"This level of community-oriented lending not only compares favorably to that of other large banks, but is a clear indication of our continuing commitment to Florida's communities."

The Atlanta bank's news release noted that the bank wrote $1.7 billion in mortgages for low-income and moderate-income borrowers in Florida just in 2004.

Kuntz promises that SunTrust will make at least another $24 billion in additional loans of this type during the next five years.

Pina's coalition has previously pressured Bank of America and Wachovia Bank to make similar commitments.

Tampa firm acquired

An old Chicago law firm, Arnstein & Lehr LLP, recently acquired the three-lawyer Tampa firm of Cohn & Cohn PA.

Partners Vanessa Negron Cohn, Ronald B. Cohn and W. Patrick Ayers are now part of Arnstein & Lehr. They're joined by Robin S. Trupp, who opened Arnstein & Lehr's Tampa office last year.

The firm, with about 133 lawyers, also has offices in Boca Raton, Miami, West Palm Beach and Milwaukee.

Lawyer hid cash in ceiling

The Florida Supreme Court ordered the 91-day suspension of Tampa lawyer David S. Shankman for several rules violations, including his hiding of a $20,000 bonus from his former law partners. The suspension is effective next month.

In February 2000, a month before leaving the financially strapped firm of Newman, LeVine, Metzler and Shankman PA, Shankman settled a lawsuit for Dale Hatmaker for $195,000 and negotiated reduced fees of $40,000 for his firm. In turn, Hatmaker gave Shankman $20,000 in cash, which the lawyer later hid in the ceiling of his apartment.

Shankman, who's now with Shankman, Leone & Westerman PA, contended the money was a gift from a happy client. But the justices say the lawyer "took unfair advantage of a vulnerable, emotional person, dependent upon [Shankman] for advice and trust in a fiduciary relationship," according to the July 7 court order.

And they say he owed it to his firm to disclose the bonus.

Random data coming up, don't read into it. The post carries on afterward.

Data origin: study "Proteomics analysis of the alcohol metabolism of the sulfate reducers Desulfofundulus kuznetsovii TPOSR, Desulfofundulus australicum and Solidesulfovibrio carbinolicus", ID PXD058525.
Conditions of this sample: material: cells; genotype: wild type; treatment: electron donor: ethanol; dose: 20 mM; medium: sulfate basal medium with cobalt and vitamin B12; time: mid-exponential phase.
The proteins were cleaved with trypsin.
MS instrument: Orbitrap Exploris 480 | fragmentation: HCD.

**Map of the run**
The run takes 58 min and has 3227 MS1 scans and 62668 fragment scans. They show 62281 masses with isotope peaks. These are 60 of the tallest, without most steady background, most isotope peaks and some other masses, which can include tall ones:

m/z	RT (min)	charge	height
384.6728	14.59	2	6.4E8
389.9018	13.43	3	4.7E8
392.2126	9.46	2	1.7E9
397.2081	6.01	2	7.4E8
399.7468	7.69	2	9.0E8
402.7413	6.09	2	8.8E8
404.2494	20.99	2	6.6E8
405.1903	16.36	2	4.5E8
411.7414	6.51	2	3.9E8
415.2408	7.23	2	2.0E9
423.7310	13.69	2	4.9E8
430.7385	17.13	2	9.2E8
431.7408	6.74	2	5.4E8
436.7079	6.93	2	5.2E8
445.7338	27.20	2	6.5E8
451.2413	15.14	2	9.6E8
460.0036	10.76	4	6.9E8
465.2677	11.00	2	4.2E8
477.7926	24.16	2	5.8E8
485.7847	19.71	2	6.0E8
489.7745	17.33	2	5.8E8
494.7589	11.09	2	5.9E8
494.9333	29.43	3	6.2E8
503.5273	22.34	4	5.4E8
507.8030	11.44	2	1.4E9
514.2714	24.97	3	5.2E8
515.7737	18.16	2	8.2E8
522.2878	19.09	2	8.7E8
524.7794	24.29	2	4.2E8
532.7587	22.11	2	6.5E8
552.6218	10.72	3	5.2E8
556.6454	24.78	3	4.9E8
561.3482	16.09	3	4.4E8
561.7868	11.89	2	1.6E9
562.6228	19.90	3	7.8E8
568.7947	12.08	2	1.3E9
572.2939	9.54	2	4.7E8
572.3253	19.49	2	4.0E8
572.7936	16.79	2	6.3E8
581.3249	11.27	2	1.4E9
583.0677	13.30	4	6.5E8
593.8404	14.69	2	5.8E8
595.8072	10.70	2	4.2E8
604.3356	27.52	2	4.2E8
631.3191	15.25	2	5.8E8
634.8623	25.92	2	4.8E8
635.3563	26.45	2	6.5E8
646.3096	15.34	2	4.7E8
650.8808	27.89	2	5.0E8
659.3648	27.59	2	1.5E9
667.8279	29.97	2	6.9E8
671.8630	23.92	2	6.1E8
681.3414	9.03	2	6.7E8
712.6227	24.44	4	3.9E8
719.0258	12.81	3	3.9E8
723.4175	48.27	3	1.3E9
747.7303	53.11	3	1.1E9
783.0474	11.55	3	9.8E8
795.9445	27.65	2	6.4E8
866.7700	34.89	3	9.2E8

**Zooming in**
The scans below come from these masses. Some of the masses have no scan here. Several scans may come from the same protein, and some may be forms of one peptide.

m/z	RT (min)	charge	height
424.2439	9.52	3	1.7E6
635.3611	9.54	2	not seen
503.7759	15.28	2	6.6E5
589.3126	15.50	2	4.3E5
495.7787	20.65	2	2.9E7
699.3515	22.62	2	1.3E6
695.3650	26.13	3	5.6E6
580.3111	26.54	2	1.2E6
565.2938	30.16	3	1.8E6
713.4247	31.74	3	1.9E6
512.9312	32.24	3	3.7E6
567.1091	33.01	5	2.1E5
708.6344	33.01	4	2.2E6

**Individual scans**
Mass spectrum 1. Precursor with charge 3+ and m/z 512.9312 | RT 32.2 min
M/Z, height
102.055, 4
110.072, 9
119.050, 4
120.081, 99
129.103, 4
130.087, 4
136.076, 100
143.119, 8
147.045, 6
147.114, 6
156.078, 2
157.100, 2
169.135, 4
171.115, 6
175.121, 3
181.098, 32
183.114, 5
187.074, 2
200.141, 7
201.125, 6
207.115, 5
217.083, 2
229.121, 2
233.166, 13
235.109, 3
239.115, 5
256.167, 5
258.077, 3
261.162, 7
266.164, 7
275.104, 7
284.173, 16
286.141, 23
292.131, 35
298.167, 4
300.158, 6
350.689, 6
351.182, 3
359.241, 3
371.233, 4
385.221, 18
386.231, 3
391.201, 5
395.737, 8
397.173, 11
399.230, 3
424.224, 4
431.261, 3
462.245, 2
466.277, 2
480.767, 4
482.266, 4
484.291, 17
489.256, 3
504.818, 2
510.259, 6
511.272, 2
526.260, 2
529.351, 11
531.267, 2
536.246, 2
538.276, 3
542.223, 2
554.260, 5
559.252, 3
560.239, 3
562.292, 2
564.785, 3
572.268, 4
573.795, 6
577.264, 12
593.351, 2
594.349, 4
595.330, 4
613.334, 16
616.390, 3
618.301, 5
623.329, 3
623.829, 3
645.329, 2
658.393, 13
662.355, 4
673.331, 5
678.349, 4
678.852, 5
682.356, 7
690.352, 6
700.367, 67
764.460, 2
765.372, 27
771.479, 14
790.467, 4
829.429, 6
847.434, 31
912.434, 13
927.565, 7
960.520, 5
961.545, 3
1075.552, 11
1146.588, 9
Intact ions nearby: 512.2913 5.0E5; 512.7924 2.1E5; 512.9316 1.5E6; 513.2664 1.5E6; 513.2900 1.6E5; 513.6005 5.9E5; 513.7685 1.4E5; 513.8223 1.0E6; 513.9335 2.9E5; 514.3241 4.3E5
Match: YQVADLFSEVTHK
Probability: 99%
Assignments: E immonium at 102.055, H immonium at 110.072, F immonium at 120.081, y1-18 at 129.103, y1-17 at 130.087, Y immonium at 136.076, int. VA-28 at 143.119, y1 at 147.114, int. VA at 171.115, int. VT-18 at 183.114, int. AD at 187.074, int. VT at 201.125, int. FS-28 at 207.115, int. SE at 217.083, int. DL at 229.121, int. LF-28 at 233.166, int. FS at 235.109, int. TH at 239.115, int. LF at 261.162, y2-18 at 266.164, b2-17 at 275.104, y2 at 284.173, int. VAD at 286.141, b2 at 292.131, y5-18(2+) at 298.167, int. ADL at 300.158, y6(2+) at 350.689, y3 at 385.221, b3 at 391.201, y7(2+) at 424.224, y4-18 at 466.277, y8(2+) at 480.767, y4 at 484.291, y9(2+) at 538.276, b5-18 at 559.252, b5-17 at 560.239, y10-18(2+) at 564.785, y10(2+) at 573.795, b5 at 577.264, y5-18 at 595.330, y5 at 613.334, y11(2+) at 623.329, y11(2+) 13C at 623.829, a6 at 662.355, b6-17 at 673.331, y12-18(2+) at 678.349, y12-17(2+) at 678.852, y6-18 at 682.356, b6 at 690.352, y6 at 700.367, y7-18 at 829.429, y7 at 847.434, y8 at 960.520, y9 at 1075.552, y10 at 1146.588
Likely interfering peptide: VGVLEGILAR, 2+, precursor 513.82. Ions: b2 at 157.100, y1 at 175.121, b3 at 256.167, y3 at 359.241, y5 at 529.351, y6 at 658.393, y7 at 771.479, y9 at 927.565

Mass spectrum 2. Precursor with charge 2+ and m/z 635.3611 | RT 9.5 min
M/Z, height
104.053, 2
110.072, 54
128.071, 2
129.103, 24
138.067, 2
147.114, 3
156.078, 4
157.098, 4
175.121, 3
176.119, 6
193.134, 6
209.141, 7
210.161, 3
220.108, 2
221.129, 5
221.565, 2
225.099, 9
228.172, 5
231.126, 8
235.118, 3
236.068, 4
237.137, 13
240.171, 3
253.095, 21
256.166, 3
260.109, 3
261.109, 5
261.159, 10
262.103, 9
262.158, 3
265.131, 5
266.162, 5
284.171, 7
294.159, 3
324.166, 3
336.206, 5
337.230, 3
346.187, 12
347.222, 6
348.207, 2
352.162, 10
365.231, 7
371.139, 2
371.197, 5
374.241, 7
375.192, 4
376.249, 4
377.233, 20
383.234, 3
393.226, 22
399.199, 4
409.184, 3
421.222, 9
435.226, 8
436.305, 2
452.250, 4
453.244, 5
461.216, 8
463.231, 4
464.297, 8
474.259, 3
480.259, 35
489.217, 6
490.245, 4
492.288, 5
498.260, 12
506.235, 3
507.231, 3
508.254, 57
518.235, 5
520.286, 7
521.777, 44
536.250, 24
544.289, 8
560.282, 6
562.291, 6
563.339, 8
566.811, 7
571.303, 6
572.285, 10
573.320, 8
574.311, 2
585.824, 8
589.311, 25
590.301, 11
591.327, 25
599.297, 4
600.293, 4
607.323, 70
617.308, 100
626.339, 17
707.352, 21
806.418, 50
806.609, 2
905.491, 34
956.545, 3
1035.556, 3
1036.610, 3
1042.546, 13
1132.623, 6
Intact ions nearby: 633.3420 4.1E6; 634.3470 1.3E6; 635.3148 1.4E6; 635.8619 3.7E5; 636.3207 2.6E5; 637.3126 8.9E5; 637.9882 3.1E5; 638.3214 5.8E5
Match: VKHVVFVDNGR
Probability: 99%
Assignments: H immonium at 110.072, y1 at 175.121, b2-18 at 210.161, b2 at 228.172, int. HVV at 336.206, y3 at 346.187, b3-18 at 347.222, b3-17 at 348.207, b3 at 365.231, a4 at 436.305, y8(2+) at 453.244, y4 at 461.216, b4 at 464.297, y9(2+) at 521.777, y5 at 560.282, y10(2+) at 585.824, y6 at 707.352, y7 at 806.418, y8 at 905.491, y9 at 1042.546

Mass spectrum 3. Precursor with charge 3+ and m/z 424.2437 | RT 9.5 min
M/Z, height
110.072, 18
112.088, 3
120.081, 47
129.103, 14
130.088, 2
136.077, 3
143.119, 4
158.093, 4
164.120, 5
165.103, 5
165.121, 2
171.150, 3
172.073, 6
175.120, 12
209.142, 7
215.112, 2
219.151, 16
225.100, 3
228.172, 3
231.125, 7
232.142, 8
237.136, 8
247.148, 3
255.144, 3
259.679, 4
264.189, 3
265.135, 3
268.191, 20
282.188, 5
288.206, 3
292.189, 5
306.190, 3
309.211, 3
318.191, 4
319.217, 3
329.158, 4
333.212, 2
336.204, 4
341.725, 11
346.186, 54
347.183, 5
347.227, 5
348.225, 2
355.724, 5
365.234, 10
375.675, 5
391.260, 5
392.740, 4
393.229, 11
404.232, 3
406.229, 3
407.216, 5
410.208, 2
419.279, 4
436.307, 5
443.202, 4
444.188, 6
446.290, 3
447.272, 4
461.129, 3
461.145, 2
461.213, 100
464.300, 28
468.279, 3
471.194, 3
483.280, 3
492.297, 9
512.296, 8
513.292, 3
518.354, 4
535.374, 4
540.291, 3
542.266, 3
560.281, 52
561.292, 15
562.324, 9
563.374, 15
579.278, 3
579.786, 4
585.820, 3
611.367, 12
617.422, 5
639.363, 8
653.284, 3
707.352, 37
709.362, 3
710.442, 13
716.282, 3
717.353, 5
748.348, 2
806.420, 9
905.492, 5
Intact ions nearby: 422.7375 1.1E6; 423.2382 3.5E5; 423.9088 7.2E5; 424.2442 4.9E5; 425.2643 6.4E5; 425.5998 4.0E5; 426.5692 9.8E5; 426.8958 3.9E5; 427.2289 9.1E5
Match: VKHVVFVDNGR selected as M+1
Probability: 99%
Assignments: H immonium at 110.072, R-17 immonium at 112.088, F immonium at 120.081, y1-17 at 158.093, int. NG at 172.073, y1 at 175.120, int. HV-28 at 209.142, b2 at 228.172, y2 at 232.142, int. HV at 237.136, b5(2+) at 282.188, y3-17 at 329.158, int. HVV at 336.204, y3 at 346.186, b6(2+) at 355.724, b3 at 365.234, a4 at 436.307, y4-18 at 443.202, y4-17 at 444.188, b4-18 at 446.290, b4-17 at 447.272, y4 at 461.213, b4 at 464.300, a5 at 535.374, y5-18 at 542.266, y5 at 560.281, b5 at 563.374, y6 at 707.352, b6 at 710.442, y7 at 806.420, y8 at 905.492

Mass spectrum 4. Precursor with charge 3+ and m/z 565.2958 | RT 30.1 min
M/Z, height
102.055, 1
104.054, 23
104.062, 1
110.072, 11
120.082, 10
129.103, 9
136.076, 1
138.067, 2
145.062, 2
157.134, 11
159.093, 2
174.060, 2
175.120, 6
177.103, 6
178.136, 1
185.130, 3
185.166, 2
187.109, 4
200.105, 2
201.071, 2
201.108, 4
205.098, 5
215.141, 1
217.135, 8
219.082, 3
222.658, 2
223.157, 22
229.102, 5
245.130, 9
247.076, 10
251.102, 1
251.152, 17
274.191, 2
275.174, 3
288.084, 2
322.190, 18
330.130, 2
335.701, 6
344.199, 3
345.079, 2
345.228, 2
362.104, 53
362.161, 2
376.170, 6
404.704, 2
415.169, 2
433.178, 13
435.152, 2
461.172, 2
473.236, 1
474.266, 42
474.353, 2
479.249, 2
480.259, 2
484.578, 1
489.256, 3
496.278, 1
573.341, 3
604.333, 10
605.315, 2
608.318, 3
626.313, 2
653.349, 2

The justices ruled the incident was part "a pattern of dishonest and unethical conduct that occurred consistently for at least three months" on the part of Shankman while the firm was flailing financially. They say Shankman's actions weren't justified even though the firm's managing partner used firm funds to pay alimony when the firm couldn't make payroll.

Fifth Third outreach

Cincinnati-based Fifth Third Bancorp has hired a Latina to direct its Florida bank's efforts to do more business with Hispanic clients.

Jadira Hoptry will get the title of Latino affairs director and work from Fifth Third's Naples office. Fifth Third expanded its Florida presence earlier this year by taking over Naples-based First National Bank of Florida.

Hoptry comes to Southwest Florida from Indianapolis, where she was an assistant vice president for business development at Fifth Third. She received a bachelor's degree in business administration from the University of Florida.

Not in Kansas

Federal Aviation Administration officials say Wichita, Kansas, was wrong to make revenue guarantees to AirTran Airways, calling them "unjust economic discrimination." But Sarasota Bradenton International Airport President/CEO Fred Piccolo says the Sarasota-Manatee subsidy to AirTran isn't comparable.

The FAA says Wichita violated one of the rules in its Airport Improvement Program funding pact with the federal government when it offered revenue guarantees only to AirTran, a discount airline. Delta Air Lines, which requested the federal inquiry, argued the subsidies should be applied equally. To protest, Delta cut seven of its daily flights from Wichita Mid-Continent Airport.

Piccolo says the Wichita case just doesn't fit with SRQ's $4 million subsidy to AirTran.